Lighting 

Light, in all its manifestations, cannot be considered as a isolated entity. Light gives mass, depth and form. It enables us to define objects and space. It affects our perception, mood and behaviour. Light plays a meticulous and fascinating, almost intriguing role within the overall design – especially in museum design – and cannot easily be defined or described in precise terms as is common with solid tangible materials and details. Light has a powerful effect on the texture and colour of all materials used and is, in turn, reflected to a greater or lesser degree in many ways depending on the surface. With regard to lighting, I don’t believe in the precision of calculations, in terms of sufficient or insufficient, good or bad. Light must be an innate and natural part of the overall design, one that can be worked with and manipulated to achieve the desired mood and effect.
 

Daylight
windows & skylights

General artificial light
skylights & floor lighting

Direct lighting
spotlights, recessed fixtures

Indirect lighting
by reflection, recessed fixtures

Specific lighting
optic fibre in showcases & niches, recessed fixtures

Accent lighting
information columns, text labels & signposting

 

 

Answer to questions 4, 5 & 6/ARBM Het Nieuwe Rijksmuseum Amsterdam February 23, 2004.
 

In answer to your questions, I myself will be personally responsible for the project and can guarantee you my undivided attention throughout the entire life-cycle of the project. When setting up my architectural firm, I took a conscious decision to create a ‘lean and mean’ organisation, one which can be characterised as flexible and projectoriented rather than following any strict formal organisational guidelines. This structure has proven to be very successful throughout the years, enabling my firm to adapt itself to the client rather than the other way round. In the event my firm is selected for the project and we agree that the project would benefit from combining offices, I see no reason not to do so. The goal is to achieve the highest quality possible and I am thoroughly committed to making any organisational adjustments necessary to achieve this goal. Without exception, I personally will do all of the design work. I compare the process of designing to method acting. The architect almost has to become wood or stone in a way, in order to be able to really understand the essence of the material and how to transform it into the design. This is a highly personal approach and one that cannot be safely entrusted to another architect or designer. Aside from that, my continuous focus and effort in trying to reach the highest quality of workmanship possible, which I am sure you noticed in my work, demands great skill and discipline from all those involved. I consult on a regular basis with the international team of people responsible for the work to be carried out on all of my projects in Holland as well as abroad. I take a tremendous interest in their craftsmanship, their expertise, in the ability to combine our talents and know-how and follow their work closely. Over the years I have worked on a number of relatively smaller scale projects, mainly for private clients. This audience typically demands the intense and exclusive, undivided personal attention of the architect himself. Due in large part to the scale of the New Rijksmuseum project, most of the office producing capacity will be hired from outside. In the past, this approach has proven to be highly successful and will help me to keep my objectivity about the designs as well as the people involved, in general.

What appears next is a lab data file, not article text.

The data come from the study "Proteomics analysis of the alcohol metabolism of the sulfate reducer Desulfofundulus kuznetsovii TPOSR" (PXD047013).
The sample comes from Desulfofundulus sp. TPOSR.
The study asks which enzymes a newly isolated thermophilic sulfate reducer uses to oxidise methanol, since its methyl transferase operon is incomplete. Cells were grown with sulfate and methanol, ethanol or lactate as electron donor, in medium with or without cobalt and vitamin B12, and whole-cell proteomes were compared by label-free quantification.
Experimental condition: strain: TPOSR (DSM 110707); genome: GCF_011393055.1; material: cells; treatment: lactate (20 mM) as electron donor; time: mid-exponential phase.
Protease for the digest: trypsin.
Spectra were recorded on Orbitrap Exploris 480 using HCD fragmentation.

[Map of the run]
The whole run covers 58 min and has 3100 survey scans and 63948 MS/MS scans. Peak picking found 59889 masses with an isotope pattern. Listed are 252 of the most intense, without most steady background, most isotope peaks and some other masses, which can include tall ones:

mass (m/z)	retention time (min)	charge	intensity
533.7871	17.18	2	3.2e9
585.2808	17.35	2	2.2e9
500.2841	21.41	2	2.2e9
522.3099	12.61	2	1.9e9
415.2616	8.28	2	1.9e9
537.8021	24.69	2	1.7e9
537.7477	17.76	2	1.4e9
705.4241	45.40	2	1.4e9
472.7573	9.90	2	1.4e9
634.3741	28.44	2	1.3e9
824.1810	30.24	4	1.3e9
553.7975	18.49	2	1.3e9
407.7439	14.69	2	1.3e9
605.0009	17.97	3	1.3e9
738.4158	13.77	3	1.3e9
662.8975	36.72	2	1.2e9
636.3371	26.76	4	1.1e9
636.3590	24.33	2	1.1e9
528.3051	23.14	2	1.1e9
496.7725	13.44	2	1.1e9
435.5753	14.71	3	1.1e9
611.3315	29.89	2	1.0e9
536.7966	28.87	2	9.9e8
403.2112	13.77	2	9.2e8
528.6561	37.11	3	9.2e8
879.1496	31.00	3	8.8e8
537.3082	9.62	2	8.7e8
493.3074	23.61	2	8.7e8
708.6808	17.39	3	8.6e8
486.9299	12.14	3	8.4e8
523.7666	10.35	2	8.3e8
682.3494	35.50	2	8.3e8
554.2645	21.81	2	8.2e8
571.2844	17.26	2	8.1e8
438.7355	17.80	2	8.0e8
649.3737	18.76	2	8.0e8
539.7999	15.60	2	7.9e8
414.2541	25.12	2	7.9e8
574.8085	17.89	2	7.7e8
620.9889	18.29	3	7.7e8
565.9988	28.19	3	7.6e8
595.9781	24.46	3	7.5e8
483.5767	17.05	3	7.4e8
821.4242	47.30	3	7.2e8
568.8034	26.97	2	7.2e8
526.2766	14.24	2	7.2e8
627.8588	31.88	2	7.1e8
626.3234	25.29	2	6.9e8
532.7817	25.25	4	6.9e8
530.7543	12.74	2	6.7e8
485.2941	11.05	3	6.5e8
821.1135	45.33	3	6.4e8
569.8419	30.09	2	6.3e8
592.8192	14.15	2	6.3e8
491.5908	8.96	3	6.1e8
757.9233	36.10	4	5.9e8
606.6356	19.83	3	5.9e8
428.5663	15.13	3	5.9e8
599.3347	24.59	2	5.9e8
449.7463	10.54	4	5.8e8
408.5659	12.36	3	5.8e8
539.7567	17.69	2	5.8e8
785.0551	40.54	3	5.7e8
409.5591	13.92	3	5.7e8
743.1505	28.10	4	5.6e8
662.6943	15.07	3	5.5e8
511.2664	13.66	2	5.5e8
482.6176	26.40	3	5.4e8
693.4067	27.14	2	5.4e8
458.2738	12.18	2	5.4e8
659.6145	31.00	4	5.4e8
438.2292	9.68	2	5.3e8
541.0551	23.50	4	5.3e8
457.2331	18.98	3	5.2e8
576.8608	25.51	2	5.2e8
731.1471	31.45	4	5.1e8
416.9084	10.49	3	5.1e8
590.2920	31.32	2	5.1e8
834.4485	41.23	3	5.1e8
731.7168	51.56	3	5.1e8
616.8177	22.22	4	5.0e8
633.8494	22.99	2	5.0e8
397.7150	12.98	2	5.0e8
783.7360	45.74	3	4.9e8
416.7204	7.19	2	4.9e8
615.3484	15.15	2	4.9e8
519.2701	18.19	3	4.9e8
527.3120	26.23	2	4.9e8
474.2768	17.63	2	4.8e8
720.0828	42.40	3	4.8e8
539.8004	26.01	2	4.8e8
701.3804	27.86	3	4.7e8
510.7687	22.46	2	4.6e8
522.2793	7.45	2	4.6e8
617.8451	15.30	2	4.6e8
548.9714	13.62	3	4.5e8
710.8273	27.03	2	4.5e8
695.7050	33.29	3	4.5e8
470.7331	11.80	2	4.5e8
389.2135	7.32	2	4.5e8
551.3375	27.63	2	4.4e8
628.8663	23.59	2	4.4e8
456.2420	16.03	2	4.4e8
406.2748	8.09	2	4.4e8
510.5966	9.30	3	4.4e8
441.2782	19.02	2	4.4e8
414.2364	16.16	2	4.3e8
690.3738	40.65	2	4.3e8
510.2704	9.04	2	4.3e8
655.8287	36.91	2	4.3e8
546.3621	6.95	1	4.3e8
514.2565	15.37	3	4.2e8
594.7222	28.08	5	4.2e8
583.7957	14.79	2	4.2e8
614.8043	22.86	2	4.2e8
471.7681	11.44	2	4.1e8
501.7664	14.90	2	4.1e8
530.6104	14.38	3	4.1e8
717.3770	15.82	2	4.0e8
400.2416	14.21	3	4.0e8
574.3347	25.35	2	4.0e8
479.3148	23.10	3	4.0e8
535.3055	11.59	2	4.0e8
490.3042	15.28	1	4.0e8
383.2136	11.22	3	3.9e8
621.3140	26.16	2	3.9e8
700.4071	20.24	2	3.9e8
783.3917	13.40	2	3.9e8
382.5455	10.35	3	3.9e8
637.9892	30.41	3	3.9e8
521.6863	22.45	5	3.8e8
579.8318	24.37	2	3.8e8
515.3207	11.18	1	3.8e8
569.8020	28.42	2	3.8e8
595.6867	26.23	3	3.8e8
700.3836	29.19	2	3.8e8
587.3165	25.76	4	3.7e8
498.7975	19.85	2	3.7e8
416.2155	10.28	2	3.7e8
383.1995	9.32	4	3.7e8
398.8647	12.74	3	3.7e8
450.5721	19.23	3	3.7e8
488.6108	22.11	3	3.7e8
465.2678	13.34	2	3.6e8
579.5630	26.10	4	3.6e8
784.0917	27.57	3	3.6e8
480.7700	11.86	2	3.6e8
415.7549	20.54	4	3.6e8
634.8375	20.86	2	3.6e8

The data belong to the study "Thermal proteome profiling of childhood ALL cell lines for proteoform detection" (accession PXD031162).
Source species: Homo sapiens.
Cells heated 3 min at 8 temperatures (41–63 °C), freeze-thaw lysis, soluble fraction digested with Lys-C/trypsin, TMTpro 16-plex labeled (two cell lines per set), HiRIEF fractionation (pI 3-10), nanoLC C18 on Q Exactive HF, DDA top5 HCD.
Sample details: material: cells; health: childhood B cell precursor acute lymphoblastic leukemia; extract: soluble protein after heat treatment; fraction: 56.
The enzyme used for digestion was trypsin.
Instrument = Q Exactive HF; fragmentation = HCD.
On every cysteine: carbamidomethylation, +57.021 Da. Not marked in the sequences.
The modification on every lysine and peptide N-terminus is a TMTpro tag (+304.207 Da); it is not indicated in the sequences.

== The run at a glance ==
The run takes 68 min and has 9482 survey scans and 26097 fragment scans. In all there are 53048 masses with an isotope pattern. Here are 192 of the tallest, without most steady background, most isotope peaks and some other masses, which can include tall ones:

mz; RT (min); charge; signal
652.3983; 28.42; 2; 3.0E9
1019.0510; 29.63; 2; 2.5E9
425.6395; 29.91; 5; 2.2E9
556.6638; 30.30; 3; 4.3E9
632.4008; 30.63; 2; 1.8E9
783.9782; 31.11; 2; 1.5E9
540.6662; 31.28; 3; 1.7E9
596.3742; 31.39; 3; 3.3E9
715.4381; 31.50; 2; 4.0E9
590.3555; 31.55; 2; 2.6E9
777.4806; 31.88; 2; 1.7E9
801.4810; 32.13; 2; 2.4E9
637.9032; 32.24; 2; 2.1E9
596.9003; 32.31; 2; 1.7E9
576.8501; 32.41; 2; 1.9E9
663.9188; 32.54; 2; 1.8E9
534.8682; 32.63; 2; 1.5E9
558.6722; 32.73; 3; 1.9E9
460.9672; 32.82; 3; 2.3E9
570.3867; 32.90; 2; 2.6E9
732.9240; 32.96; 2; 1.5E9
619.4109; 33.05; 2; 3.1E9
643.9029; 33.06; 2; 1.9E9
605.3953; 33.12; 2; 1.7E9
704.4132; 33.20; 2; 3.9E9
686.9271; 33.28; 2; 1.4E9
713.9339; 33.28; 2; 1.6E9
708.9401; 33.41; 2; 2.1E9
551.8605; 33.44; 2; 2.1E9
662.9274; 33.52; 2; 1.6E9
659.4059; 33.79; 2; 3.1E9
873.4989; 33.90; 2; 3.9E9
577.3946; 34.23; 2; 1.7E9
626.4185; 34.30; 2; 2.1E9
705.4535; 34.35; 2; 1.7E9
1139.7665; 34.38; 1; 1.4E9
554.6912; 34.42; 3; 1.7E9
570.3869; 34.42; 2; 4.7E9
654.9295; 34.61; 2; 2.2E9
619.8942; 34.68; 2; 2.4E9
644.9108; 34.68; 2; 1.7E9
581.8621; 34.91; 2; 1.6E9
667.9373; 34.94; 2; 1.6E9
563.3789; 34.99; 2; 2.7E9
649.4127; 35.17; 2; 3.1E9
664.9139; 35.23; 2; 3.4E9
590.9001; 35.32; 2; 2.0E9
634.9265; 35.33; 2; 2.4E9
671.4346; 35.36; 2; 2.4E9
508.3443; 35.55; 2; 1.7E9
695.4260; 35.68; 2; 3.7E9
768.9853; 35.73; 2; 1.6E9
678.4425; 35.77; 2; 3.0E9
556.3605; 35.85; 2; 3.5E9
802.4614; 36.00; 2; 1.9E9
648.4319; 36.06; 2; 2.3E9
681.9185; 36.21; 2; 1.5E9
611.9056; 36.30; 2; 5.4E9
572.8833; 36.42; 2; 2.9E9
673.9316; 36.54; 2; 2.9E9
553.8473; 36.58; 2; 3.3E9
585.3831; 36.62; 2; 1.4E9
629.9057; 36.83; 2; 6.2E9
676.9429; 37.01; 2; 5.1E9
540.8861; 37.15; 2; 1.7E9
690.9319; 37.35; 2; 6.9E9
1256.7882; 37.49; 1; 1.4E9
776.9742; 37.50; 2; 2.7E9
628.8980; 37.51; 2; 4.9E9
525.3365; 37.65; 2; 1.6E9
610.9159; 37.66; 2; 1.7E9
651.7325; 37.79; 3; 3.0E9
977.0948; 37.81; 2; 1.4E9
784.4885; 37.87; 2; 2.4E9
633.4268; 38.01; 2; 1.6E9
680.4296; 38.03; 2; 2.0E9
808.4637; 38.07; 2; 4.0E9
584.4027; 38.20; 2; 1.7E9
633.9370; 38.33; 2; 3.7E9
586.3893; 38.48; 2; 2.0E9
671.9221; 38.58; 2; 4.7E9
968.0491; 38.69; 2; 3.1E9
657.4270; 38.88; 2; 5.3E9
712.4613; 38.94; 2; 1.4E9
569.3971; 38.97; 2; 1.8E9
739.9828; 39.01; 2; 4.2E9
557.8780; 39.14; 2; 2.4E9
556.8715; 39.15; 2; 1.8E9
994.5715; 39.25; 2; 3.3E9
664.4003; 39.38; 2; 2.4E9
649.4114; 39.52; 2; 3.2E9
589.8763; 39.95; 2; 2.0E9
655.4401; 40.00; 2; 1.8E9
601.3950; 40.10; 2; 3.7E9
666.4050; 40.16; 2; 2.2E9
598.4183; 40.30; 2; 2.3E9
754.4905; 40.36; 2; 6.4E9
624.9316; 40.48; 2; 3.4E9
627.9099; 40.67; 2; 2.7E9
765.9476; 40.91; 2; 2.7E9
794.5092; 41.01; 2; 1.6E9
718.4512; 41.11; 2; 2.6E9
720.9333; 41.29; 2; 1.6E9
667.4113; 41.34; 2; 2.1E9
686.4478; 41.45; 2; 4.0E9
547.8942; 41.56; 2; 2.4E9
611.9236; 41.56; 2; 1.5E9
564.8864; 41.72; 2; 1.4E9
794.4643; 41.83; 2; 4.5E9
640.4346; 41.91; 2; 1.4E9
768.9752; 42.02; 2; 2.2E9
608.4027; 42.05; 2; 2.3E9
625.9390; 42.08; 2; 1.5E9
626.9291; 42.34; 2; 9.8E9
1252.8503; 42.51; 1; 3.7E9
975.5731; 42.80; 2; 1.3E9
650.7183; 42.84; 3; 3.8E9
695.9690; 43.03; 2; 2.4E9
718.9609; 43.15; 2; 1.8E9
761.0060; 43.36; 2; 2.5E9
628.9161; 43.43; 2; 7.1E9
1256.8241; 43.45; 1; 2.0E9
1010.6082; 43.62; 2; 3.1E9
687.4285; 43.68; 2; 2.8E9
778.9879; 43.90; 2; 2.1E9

Design: Jen Alkema architect

Animation & Stills: INDG

Text editing: Judith Smith

 

© All rights reserved April 26, 2004